Aspirin Therapy

Wednesday, June 12, 2013

Aspirin is one of the most widely used medical treatments worldwide. Dr. Edward Hill discusses some of its uses, and some possible dangers, in todays 60 Second Housecall.

Dr. Hill:

Aspirin has been used for many years to relieve pain, reduce fevers and improve inflammation. Another important effect of aspirin is its ability to make the blood less likely to clot. Aspirin does this by acting on the bloods platelets and interrupting the way the platelets work in the bodys clotting system.

Children should not be given aspirin if they have a viral or flu-like illness because of the risk of developing Reye syndrome.

Women who are pregnant should not take aspirin unless specifically instructed by their doctor.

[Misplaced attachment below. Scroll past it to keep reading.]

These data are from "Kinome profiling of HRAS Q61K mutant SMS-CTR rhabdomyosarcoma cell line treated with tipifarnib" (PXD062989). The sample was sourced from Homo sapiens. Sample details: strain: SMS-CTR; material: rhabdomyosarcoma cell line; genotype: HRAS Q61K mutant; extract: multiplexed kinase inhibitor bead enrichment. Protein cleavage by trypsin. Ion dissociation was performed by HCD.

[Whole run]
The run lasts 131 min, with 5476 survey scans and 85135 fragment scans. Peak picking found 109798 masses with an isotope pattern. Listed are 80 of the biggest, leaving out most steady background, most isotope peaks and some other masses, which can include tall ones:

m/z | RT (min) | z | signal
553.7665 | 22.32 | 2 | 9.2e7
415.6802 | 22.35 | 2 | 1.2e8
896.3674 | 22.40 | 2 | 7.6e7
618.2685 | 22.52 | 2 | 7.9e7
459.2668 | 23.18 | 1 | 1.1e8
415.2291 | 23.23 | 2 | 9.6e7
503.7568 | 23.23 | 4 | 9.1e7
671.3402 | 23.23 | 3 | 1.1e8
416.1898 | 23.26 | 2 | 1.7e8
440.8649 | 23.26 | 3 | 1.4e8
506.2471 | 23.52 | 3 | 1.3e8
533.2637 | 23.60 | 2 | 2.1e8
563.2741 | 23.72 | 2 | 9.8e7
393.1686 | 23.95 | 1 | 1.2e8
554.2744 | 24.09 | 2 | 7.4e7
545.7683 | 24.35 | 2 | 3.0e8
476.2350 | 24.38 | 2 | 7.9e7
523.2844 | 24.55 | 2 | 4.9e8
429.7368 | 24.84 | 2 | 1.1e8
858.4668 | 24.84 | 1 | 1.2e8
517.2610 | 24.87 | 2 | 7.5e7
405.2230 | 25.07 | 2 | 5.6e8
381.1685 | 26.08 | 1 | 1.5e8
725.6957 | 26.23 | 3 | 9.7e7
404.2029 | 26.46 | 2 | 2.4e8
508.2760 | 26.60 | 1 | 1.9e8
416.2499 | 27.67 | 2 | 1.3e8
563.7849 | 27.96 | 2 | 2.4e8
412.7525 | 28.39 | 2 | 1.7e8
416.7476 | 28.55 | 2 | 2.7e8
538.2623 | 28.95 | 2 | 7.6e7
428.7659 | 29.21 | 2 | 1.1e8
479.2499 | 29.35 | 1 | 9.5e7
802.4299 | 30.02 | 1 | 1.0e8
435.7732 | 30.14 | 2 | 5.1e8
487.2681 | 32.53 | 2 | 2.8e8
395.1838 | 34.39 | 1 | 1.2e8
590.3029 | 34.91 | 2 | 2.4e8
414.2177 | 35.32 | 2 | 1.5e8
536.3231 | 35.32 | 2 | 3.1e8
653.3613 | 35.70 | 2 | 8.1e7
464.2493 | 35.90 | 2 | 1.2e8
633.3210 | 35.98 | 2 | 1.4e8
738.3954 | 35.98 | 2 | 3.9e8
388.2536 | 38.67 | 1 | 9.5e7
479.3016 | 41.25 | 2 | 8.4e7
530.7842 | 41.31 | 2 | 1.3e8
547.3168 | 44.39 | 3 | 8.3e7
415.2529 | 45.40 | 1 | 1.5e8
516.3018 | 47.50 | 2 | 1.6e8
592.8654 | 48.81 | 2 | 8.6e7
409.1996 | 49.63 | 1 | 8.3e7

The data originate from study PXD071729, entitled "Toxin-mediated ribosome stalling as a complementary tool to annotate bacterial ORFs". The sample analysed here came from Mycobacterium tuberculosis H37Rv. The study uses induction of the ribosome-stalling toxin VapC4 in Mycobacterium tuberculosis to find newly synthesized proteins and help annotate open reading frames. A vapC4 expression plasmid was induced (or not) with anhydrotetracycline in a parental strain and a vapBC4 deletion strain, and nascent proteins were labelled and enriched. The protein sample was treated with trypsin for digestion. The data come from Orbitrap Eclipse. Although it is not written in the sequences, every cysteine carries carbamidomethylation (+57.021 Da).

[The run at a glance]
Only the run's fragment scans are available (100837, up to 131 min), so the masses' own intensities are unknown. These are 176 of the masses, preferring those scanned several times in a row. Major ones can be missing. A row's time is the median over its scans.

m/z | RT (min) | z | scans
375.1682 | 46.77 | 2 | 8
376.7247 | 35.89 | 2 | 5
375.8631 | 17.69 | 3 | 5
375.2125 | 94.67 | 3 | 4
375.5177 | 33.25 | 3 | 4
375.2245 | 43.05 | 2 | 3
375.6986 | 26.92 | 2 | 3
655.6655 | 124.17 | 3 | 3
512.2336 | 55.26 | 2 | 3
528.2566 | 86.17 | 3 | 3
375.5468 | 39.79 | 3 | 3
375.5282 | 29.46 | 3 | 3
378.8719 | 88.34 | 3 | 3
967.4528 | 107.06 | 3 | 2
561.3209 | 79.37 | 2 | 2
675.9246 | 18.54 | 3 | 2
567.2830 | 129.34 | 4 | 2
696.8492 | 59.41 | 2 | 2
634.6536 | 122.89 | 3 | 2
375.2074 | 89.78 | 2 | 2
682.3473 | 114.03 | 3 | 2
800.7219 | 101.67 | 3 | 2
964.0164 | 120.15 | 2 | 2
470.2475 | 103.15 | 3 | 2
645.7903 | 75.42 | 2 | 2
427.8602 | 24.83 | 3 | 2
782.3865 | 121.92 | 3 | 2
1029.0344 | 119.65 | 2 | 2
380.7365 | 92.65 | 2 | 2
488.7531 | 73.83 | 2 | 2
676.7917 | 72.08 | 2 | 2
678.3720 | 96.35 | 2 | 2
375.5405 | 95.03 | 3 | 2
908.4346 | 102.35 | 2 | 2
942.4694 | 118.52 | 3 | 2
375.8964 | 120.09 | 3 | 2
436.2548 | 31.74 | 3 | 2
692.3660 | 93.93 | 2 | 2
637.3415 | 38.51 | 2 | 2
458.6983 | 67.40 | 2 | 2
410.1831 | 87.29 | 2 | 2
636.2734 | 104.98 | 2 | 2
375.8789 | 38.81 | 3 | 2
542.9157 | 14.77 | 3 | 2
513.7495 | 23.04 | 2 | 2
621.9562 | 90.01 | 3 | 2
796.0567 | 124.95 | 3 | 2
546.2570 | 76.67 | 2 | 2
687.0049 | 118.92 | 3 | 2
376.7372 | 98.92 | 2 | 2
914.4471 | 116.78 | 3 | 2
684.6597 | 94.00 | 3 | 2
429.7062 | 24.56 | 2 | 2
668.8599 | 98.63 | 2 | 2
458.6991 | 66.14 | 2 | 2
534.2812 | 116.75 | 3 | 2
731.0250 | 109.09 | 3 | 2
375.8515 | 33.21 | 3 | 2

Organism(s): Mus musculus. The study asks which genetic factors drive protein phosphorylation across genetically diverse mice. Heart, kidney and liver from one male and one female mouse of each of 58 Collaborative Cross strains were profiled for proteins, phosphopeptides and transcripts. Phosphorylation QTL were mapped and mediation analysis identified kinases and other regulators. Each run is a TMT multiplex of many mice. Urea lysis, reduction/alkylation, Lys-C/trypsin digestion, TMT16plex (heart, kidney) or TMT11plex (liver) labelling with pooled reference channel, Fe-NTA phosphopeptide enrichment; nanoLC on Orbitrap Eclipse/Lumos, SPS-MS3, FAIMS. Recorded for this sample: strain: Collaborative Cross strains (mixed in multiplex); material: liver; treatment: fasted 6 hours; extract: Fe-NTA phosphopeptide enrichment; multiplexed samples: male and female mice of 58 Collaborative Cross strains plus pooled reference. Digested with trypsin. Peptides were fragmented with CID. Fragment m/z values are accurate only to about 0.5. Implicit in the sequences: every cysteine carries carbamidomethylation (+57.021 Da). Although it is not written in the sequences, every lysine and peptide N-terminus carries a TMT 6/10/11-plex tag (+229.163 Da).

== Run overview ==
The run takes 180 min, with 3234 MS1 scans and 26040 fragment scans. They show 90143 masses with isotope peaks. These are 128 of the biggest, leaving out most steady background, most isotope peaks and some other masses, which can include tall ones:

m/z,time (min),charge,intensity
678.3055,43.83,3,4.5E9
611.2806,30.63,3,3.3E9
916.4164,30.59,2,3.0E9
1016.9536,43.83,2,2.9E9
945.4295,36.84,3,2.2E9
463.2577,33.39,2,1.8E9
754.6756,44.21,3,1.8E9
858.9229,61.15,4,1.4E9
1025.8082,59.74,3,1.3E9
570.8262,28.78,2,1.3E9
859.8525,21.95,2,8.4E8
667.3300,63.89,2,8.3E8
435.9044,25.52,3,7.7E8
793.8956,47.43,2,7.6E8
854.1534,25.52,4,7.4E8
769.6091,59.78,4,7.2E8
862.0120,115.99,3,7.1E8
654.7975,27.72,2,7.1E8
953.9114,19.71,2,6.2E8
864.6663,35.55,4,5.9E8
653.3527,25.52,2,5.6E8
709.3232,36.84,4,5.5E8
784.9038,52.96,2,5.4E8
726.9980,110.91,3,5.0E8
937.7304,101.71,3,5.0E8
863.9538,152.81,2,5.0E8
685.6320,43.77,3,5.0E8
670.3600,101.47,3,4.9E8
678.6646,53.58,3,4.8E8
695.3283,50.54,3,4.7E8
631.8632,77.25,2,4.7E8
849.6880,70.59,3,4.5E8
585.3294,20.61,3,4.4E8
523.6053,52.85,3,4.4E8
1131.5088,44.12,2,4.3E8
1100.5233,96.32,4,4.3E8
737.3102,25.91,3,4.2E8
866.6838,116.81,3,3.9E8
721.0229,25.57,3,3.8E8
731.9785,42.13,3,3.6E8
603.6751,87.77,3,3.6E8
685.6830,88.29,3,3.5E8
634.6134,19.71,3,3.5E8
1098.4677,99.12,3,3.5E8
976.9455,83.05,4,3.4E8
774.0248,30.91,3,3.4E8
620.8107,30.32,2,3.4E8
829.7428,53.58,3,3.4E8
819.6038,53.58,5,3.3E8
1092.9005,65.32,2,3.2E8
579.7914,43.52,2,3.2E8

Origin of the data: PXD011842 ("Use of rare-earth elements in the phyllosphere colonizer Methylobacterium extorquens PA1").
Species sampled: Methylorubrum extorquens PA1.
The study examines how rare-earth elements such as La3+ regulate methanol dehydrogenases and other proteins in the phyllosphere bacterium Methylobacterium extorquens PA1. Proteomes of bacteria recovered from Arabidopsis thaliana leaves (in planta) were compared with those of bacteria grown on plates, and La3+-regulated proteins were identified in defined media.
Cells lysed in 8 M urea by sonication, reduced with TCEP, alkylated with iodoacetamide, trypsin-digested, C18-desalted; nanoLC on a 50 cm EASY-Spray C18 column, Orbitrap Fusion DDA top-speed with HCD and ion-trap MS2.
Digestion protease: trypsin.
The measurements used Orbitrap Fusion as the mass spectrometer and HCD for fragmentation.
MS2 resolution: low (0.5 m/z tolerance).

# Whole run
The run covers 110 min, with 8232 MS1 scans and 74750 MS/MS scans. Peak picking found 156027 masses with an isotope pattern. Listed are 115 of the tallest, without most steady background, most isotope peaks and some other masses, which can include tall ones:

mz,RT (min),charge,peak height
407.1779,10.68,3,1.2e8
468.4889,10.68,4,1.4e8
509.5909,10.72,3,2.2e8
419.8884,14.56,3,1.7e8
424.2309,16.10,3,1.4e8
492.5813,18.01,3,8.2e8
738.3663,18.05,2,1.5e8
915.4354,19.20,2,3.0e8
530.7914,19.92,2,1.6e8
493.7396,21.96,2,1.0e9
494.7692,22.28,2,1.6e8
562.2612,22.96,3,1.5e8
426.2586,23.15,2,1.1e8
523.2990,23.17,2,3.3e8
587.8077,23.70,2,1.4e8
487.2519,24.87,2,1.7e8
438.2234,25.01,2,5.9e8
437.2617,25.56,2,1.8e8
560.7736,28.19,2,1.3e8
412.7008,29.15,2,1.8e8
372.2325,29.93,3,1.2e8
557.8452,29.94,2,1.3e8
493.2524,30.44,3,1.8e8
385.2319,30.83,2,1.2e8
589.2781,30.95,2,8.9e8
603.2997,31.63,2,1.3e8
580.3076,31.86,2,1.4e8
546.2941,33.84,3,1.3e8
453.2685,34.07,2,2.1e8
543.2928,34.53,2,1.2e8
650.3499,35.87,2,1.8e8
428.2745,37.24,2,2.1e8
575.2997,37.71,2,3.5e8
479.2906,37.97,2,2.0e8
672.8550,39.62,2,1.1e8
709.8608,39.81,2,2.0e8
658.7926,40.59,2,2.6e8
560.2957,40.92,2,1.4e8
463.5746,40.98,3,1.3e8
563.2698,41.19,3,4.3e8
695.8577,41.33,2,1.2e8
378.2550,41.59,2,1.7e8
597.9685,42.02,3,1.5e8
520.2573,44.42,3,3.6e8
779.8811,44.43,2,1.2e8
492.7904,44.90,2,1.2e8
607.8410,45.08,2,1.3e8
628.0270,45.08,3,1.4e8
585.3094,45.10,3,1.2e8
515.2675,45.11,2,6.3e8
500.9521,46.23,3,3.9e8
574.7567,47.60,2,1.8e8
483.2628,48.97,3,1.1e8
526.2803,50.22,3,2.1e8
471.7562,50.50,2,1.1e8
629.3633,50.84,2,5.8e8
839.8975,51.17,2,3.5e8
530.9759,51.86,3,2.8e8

Aspirin is part of emergency cardiac care and treatment protocols for suspected heart attacks.

Aspirin may be used to treat cerebrovascular disease and to prevent stroke.

Aspirin may be prescribed to persons who have peripheral arterial disease. Keeping the blood less sticky helps prevent clots from forming in small arteries.

Do not begin taking aspirin on your own. Aspirin has risks that must be considered on an individual basis and discussed with your doctor.

For North Mississippi Medical Center, Im Dr. Edward Hill.